Vitagraph Company Sues Henry Ford For $1,000,000

The Battle Cry of Peace
Planning the defense of America. The war college in session

September 9, 1916. Producing Concern Alleges Manufacturer’s Strictures Against “Battle Cry of Peace” Have Damaged It Materially

The Vitagraph Company of America, through J. Stuart Blackton, vice-president, has brought suit in the Supreme Court of New York against Henry Ford, asking judgment in the sum of $1,000,000. The complaint is dated June 26 and alleges that on or about May 5, 1916, Mr. Ford caused to be published in not less than 250 newspapers published in the United States an article entitled “Humanity and Sanity,” in which the Detroit manufacturer charged in substance that the general agitation then prevailing in the country for preparedness and defense of this country against foreign invasion was due to the efforts of munitions manufacturers to promote their selfish interests and that “The Battle Cry of Peace,” a film manufactured and produced by the plaintiffs at great expense, was inspired by Hudson Maxim, “a manufacturer of munitions of war, in the interest of munitions manufacturers for the personal and selfish gain and interest of said Maxim and others interested with him in the manufacture and sale of munitions.”

Among the items complained of in the Ford article are such sentences as:

“Have you seen that awful moving picture, ‘The Battle Cry of Peace’?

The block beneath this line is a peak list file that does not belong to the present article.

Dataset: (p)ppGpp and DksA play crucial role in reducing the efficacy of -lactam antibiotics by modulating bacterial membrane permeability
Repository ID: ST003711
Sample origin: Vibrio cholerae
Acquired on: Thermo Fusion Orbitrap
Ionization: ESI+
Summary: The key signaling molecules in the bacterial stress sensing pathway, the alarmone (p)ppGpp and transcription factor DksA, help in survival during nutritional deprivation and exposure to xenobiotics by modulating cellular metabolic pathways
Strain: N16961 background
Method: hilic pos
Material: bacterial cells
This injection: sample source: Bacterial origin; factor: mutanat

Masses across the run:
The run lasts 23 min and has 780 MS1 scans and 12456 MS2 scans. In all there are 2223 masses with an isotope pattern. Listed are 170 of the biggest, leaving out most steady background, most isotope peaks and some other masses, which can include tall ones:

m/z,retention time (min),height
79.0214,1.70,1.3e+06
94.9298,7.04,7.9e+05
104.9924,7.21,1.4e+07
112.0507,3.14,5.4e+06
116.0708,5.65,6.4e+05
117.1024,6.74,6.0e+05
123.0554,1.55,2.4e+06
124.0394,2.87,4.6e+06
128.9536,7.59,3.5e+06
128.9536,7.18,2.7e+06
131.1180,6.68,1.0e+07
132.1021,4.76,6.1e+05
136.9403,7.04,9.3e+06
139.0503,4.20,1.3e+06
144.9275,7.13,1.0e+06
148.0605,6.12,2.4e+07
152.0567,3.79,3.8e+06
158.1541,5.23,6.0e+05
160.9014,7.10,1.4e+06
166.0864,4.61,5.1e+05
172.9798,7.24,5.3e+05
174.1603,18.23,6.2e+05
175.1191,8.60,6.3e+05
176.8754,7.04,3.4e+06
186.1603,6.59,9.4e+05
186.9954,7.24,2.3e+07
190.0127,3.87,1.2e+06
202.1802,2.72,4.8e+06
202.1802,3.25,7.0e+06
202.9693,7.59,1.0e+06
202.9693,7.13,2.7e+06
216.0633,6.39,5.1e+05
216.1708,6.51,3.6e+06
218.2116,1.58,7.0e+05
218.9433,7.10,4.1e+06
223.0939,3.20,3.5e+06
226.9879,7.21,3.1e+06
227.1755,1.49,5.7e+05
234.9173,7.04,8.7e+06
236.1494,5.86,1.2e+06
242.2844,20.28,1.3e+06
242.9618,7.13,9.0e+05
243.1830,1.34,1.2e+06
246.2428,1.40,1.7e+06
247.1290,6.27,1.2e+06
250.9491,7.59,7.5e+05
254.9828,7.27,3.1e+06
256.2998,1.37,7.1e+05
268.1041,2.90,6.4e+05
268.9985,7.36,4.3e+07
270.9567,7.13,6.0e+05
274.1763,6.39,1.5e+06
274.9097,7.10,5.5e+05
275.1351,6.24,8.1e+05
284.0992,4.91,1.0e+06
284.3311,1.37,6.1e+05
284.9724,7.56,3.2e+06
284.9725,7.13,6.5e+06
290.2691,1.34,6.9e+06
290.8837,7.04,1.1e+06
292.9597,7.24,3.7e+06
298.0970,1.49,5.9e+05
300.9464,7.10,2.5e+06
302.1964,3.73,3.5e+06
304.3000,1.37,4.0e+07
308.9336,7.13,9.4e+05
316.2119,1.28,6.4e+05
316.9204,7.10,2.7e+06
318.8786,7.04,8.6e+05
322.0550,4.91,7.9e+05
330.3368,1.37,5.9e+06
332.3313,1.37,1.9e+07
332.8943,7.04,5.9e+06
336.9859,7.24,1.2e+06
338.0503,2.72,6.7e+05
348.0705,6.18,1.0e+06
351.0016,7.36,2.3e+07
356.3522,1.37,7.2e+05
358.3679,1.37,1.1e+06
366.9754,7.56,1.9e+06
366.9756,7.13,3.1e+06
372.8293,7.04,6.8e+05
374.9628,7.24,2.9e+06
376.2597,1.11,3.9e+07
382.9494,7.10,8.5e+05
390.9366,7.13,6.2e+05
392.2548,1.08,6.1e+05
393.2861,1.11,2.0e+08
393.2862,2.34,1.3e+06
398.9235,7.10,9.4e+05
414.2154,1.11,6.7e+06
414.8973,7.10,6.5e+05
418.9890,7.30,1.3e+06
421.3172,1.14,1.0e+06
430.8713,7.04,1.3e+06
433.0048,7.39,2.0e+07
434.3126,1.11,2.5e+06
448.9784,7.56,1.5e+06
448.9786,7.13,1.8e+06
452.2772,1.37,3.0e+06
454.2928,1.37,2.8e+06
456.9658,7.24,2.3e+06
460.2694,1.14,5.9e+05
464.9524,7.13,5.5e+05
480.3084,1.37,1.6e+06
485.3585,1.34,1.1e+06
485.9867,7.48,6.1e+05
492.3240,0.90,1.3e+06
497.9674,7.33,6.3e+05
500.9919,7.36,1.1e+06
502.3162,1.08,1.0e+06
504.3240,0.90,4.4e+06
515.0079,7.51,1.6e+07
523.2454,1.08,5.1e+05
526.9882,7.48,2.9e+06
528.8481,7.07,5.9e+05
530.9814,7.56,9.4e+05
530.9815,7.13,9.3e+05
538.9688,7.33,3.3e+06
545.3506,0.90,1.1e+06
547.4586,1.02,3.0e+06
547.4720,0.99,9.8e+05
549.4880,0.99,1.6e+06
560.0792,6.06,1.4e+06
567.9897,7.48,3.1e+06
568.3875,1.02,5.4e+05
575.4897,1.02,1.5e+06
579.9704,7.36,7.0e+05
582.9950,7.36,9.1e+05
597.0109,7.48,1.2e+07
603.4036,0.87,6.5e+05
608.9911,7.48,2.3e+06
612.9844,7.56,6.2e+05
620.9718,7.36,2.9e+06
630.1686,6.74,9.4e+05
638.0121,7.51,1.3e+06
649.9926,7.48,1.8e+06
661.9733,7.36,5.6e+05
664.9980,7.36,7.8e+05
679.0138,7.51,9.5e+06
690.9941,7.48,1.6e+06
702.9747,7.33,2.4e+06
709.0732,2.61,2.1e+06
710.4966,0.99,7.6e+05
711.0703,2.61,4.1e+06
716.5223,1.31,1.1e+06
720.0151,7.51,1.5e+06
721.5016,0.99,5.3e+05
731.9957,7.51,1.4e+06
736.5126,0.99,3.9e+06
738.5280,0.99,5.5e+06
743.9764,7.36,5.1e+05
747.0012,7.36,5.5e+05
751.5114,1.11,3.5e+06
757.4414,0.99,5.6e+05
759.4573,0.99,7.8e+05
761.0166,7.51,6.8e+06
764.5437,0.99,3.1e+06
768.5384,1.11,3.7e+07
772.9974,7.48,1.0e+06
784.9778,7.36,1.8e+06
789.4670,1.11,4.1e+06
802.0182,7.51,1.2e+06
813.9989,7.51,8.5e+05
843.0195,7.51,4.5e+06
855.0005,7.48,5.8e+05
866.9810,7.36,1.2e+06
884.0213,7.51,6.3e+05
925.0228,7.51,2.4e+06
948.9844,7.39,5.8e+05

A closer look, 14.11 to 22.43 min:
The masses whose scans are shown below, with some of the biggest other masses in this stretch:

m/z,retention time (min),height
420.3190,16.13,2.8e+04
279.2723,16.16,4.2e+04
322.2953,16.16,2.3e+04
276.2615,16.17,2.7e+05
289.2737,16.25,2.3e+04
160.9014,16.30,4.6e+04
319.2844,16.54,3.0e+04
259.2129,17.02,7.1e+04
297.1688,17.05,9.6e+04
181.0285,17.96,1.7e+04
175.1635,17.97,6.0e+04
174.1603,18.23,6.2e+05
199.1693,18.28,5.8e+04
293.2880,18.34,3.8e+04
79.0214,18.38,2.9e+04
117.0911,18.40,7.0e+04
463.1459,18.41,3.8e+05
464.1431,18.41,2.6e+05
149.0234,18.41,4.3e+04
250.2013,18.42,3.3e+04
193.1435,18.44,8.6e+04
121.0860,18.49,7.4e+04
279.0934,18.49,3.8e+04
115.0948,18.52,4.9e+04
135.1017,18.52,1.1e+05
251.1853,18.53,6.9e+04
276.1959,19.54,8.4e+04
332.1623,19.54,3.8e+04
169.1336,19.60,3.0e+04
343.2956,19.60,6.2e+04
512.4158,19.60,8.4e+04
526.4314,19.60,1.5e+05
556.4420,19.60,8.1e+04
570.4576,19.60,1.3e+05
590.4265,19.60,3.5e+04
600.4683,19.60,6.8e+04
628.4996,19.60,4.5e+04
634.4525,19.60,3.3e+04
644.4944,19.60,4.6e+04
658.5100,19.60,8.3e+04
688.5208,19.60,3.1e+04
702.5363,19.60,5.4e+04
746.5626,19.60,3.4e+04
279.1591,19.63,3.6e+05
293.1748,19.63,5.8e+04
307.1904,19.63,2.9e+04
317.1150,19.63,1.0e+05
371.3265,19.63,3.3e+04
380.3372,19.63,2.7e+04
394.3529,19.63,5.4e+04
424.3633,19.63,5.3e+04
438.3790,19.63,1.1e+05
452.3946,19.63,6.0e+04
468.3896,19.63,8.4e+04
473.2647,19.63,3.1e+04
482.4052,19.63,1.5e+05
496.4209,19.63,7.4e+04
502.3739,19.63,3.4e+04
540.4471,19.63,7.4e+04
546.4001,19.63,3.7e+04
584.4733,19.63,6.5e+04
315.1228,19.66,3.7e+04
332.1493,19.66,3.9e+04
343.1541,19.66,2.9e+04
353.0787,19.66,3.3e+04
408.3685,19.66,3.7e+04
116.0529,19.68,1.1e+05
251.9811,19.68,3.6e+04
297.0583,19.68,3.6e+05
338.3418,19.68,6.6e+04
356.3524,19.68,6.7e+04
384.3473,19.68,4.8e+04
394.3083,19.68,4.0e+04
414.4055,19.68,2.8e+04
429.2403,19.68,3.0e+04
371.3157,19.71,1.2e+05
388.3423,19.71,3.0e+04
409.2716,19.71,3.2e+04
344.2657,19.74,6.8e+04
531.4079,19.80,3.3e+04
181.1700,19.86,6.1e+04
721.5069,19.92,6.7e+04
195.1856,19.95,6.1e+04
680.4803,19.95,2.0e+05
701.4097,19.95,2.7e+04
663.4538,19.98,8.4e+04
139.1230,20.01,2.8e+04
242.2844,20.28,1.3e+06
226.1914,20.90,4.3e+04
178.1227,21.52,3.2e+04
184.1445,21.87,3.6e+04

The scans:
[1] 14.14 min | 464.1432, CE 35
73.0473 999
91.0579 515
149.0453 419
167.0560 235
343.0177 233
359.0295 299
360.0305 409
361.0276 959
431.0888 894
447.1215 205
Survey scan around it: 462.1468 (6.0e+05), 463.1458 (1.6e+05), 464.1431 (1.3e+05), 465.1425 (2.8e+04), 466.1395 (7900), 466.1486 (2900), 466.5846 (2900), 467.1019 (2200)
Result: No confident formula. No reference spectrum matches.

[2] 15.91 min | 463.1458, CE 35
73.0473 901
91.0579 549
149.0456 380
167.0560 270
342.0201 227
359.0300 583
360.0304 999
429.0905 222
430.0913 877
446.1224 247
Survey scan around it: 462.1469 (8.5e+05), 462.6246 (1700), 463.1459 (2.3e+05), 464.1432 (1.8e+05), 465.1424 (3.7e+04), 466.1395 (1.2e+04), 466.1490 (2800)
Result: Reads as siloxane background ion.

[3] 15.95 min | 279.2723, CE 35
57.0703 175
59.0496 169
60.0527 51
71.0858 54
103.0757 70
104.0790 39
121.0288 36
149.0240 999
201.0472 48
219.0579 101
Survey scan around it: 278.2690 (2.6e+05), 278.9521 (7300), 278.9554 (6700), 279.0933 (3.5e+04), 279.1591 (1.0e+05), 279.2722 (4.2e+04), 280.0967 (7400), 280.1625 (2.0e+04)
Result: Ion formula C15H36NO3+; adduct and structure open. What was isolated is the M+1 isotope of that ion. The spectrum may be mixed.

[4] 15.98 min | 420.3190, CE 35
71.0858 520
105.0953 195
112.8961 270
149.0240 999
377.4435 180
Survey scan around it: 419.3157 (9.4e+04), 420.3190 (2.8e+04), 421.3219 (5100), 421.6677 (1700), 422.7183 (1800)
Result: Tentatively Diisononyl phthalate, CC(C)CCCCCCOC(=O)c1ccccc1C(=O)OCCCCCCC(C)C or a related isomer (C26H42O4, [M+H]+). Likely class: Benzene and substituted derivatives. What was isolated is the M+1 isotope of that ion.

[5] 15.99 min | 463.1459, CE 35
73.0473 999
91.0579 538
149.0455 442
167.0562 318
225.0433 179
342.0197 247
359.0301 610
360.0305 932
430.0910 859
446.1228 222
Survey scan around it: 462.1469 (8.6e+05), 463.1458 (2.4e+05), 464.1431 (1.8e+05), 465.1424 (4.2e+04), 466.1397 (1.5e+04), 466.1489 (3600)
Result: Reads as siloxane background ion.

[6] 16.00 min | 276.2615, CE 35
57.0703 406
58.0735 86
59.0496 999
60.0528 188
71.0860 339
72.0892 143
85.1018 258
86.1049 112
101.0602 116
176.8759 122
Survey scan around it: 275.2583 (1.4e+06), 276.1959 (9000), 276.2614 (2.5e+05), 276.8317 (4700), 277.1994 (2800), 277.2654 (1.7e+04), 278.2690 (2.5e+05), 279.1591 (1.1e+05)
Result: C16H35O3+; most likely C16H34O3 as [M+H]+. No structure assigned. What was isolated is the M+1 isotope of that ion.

“Did you shake with fear and tremble for your country’s safety?

“Did you know that others were shaking at the same time, but with laughter at your fear, and with joy over the fat contracts your fear might bring them?

“On the screen you were told that the play was founded on the story of Hudson Maxim, ‘Defenseless America.’ You saw Mr. Maxim in the picture. He was holding something aloft. It was an instrument of warfare.

“Now, Mr. Maxim was merely advertising his wares and playing on your fears to make a market for his goods.

“Mr. Maxim has something to sell — war munitions.”

At another point in the article occurred the sentences:

“The book was a fine advance notice. The picture was a fine follow-up.”

The complaint further sets forth that “the charge made in said article by the defendant was made and intended to convey to the public the impression that the said moving picture ‘The Battle Cry of Peace’ was produced by this plaintiff at the instance of and in the interest of the said Hudson Maxim or in the interest of manufacturers of steel, powder, arms, ordnance and munitions of war and for the purpose of furthering the personal and selfish interests of said manufacturers; and that the charge made in said articles was meant to and tended to convey the impression to the public that the plaintiff was willfully, wickedly and maliciously attempting to inspire in the public mind the belief that this country stood in great danger in the event of invasion” and that “this plaintiff did this from ignoble, dishonest, dishonorable and treasonable motives.”

The complaint declares the Vitagraph company produced “The Battle Cry of Peace” not only for commercial purposes and to furnish the public with a clean and interesting film drama,but for the purpose of furthering a national propaganda to enlighten the public upon the condition of the country as it was then known and for the purpose of communicating a great and important message to the American people: that the publication of the articles has to a great extent injured the reputation and business of the Vitagraph Company; that it has been and still is obliged to spend large amounts of money in publishing denials of said accusations in order to restore its reputation; and that as the result of the publication by the defendant the receipts and gains from “The Battle Cry of Peace” have materially decreased.